Equity in the new NHSBMJ 2001; 323 doi: https://doi.org/10.1136/bmj.323.7321.1127 (Published 10 November 2001) Cite this as: BMJ 2001;323:1127
Small groups should not undertake responsibilities on their own
- Daphne Austin, consultant in public health (Daphne.Austin@wha.worcester-ha.wmids.nhs.uk)
- Worcestershire Health Authority, Worcester WR4 9RW
- King's College London, Lewisham Hospital, London SE13 6LH
EDITOR—Doyle's refreshing article describes the daily realities of priority setting faced by commissioning bodies.1 The article also provides a welcome counterbalance to the unrealistic hype over the National Institute for Clinical Excellence (NICE) being hailed as rational decision making in the NHS and the answer to postcode prescribing.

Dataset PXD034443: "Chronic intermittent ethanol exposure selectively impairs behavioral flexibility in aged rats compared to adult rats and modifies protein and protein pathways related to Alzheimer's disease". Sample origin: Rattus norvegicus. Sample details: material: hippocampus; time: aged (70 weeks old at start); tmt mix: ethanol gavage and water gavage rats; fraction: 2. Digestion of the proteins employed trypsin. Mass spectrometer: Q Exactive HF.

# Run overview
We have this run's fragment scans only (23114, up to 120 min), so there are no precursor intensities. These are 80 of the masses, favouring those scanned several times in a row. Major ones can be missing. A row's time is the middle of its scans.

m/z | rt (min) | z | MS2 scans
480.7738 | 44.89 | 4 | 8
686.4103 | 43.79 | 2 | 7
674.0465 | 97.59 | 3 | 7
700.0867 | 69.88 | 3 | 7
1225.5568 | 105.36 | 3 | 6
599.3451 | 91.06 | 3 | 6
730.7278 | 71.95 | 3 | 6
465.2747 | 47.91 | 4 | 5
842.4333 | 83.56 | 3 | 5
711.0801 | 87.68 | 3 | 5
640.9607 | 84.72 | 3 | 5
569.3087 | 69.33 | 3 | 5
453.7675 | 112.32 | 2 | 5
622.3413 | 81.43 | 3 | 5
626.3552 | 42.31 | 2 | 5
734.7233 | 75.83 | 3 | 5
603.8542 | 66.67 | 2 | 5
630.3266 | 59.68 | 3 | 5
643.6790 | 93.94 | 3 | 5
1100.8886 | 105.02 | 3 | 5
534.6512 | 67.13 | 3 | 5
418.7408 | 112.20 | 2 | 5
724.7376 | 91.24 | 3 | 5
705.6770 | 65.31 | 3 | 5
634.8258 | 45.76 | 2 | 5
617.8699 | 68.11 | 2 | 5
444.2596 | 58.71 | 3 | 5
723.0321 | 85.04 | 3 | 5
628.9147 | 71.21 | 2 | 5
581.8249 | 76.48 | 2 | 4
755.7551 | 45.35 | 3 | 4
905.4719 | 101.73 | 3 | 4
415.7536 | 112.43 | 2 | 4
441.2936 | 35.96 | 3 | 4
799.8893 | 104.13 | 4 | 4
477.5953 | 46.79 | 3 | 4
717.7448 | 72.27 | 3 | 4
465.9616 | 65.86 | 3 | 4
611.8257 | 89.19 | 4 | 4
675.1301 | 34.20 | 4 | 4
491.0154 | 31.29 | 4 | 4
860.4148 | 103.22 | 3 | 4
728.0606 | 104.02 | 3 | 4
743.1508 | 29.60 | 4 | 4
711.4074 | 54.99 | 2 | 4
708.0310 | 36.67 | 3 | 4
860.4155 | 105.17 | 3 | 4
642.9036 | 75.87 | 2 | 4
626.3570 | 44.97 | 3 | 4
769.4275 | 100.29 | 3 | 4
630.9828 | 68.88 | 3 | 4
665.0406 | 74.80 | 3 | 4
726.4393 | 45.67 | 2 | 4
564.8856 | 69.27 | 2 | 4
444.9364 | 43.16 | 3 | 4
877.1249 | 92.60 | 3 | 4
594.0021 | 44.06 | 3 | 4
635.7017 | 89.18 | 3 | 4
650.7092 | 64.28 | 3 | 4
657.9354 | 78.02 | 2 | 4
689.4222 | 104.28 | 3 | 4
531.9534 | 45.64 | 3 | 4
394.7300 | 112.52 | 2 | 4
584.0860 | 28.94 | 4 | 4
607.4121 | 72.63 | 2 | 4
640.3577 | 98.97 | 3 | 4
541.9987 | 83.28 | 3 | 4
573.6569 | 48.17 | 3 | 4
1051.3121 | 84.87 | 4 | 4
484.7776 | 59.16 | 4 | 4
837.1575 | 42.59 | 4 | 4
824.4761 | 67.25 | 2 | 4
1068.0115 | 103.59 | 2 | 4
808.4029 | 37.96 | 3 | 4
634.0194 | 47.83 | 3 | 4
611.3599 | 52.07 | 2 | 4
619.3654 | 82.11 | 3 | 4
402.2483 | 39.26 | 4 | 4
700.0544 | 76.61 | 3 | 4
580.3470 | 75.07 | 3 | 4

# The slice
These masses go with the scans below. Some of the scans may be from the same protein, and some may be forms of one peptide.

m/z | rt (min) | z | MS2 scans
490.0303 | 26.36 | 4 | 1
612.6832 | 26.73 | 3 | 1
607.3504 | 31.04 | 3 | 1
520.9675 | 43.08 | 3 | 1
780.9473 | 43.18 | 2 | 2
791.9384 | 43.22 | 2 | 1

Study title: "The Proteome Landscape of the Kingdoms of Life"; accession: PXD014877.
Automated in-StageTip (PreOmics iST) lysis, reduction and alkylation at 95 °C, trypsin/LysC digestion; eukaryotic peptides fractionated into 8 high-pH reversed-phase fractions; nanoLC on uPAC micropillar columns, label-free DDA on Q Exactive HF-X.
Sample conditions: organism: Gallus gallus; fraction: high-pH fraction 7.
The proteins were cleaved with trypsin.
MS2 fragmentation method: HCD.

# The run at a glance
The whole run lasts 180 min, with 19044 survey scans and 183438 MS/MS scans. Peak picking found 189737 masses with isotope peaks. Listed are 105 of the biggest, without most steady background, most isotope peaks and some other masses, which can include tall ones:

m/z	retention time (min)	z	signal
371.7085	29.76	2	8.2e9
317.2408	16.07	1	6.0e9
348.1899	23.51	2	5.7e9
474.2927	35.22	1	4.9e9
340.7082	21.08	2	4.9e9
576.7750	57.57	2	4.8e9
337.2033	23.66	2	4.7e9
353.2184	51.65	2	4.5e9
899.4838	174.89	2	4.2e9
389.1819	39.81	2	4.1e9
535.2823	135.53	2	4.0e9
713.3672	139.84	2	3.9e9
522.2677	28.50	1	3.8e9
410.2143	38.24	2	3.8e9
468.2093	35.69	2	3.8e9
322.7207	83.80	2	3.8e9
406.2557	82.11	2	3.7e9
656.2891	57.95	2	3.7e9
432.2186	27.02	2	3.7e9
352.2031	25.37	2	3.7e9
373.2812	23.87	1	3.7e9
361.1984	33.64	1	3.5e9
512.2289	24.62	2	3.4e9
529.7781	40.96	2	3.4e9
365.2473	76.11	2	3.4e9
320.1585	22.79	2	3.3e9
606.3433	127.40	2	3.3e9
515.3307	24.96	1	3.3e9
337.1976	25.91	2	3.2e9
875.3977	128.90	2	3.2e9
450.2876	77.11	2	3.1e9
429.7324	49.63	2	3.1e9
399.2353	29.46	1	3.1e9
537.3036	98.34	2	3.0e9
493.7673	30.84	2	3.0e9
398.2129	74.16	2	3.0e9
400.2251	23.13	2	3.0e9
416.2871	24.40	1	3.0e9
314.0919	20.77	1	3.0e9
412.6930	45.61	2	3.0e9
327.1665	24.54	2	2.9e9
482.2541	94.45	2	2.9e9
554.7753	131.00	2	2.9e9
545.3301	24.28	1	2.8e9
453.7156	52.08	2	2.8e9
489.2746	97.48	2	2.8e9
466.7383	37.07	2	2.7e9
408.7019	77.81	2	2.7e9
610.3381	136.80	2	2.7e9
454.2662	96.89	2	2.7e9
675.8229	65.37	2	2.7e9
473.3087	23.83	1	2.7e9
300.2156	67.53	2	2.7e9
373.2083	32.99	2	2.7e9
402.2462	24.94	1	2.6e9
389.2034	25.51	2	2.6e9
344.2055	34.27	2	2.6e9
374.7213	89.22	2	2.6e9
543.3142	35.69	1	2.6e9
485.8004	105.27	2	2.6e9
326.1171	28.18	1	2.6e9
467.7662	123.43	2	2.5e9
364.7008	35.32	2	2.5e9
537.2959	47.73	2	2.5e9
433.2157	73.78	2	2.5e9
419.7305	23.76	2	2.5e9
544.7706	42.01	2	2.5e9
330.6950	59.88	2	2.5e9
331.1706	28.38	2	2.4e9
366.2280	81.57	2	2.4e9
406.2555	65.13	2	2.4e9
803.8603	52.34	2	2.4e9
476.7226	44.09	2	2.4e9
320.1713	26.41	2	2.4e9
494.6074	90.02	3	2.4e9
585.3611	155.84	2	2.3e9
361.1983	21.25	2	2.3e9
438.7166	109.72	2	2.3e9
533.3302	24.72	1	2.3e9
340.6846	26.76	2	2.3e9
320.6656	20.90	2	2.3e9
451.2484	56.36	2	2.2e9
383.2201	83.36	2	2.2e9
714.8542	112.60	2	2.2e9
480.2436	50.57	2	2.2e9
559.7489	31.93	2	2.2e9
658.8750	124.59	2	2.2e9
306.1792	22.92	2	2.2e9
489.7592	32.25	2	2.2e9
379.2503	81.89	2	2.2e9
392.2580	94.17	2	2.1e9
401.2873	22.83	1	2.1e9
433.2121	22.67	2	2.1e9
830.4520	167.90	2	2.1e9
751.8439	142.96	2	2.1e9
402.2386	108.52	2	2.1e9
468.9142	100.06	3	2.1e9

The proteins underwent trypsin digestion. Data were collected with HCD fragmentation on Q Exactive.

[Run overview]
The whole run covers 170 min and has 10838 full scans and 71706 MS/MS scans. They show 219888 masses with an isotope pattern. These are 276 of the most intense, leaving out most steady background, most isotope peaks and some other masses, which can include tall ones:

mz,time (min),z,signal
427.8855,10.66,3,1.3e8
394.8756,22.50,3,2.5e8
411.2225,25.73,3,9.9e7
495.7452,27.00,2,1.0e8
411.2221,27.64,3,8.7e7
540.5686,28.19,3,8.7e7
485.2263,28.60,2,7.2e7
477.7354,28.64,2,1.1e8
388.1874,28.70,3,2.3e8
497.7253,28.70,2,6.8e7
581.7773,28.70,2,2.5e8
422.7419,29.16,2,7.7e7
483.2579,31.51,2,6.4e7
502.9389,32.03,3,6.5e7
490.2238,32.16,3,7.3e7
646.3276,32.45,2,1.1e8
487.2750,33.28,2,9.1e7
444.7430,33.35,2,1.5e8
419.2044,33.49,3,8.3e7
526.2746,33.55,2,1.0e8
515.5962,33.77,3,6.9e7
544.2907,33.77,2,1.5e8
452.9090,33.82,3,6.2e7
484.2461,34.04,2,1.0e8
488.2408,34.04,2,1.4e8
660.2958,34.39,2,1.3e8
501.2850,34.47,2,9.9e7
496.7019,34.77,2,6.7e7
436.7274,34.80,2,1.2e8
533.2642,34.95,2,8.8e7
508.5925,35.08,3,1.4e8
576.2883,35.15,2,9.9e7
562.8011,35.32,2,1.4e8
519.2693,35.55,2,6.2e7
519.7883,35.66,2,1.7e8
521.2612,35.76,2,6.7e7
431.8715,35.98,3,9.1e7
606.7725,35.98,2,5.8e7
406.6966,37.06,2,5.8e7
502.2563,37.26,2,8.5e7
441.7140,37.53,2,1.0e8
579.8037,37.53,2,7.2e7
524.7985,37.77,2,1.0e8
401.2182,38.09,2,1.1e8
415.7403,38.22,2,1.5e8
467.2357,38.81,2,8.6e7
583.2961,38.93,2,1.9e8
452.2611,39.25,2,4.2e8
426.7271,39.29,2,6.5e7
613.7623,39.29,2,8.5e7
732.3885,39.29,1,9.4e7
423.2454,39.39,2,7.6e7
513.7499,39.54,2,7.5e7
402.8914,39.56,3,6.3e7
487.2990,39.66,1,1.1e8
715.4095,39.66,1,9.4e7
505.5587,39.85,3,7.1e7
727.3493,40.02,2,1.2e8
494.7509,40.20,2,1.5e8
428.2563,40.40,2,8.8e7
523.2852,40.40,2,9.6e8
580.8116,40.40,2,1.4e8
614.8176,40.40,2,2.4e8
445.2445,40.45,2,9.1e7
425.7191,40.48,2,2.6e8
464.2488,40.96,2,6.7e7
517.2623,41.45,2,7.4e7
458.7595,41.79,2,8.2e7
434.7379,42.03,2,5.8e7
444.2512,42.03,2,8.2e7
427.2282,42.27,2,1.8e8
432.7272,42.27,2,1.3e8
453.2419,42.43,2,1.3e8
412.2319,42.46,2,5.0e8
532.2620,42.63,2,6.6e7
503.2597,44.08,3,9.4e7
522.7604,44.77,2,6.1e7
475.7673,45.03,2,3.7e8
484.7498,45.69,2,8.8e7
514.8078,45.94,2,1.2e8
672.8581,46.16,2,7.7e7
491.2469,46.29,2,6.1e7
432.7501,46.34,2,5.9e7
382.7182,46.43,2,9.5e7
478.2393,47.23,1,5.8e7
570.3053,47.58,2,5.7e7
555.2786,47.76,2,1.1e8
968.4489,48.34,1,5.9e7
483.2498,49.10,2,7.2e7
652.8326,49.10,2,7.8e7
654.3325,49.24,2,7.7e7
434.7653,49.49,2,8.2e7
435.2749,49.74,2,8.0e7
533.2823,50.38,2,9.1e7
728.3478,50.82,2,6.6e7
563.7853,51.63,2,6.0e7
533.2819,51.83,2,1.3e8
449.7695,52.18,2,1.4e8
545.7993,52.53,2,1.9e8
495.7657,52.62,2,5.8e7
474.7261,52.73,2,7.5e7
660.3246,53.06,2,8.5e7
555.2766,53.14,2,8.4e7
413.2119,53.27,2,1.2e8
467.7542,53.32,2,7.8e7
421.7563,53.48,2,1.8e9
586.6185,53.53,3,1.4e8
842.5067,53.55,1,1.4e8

Commissioners are given the task of making difficult funding decisions in a politically and socially ambigious milieu. In undertaking this task I give caution over the practice of agreeing exceptions on compassionate grounds. I support Doyle's suggestion that this is often a means to bypass the evidence. It is often seen as a useful tool to avoid getting caught over the “never say never” directive. This is because agreeing some exceptions shows that the organisation does not “fetter its discretion” (the term for this type of transgression by public bodies).
There is much to recommend expressing compassion in …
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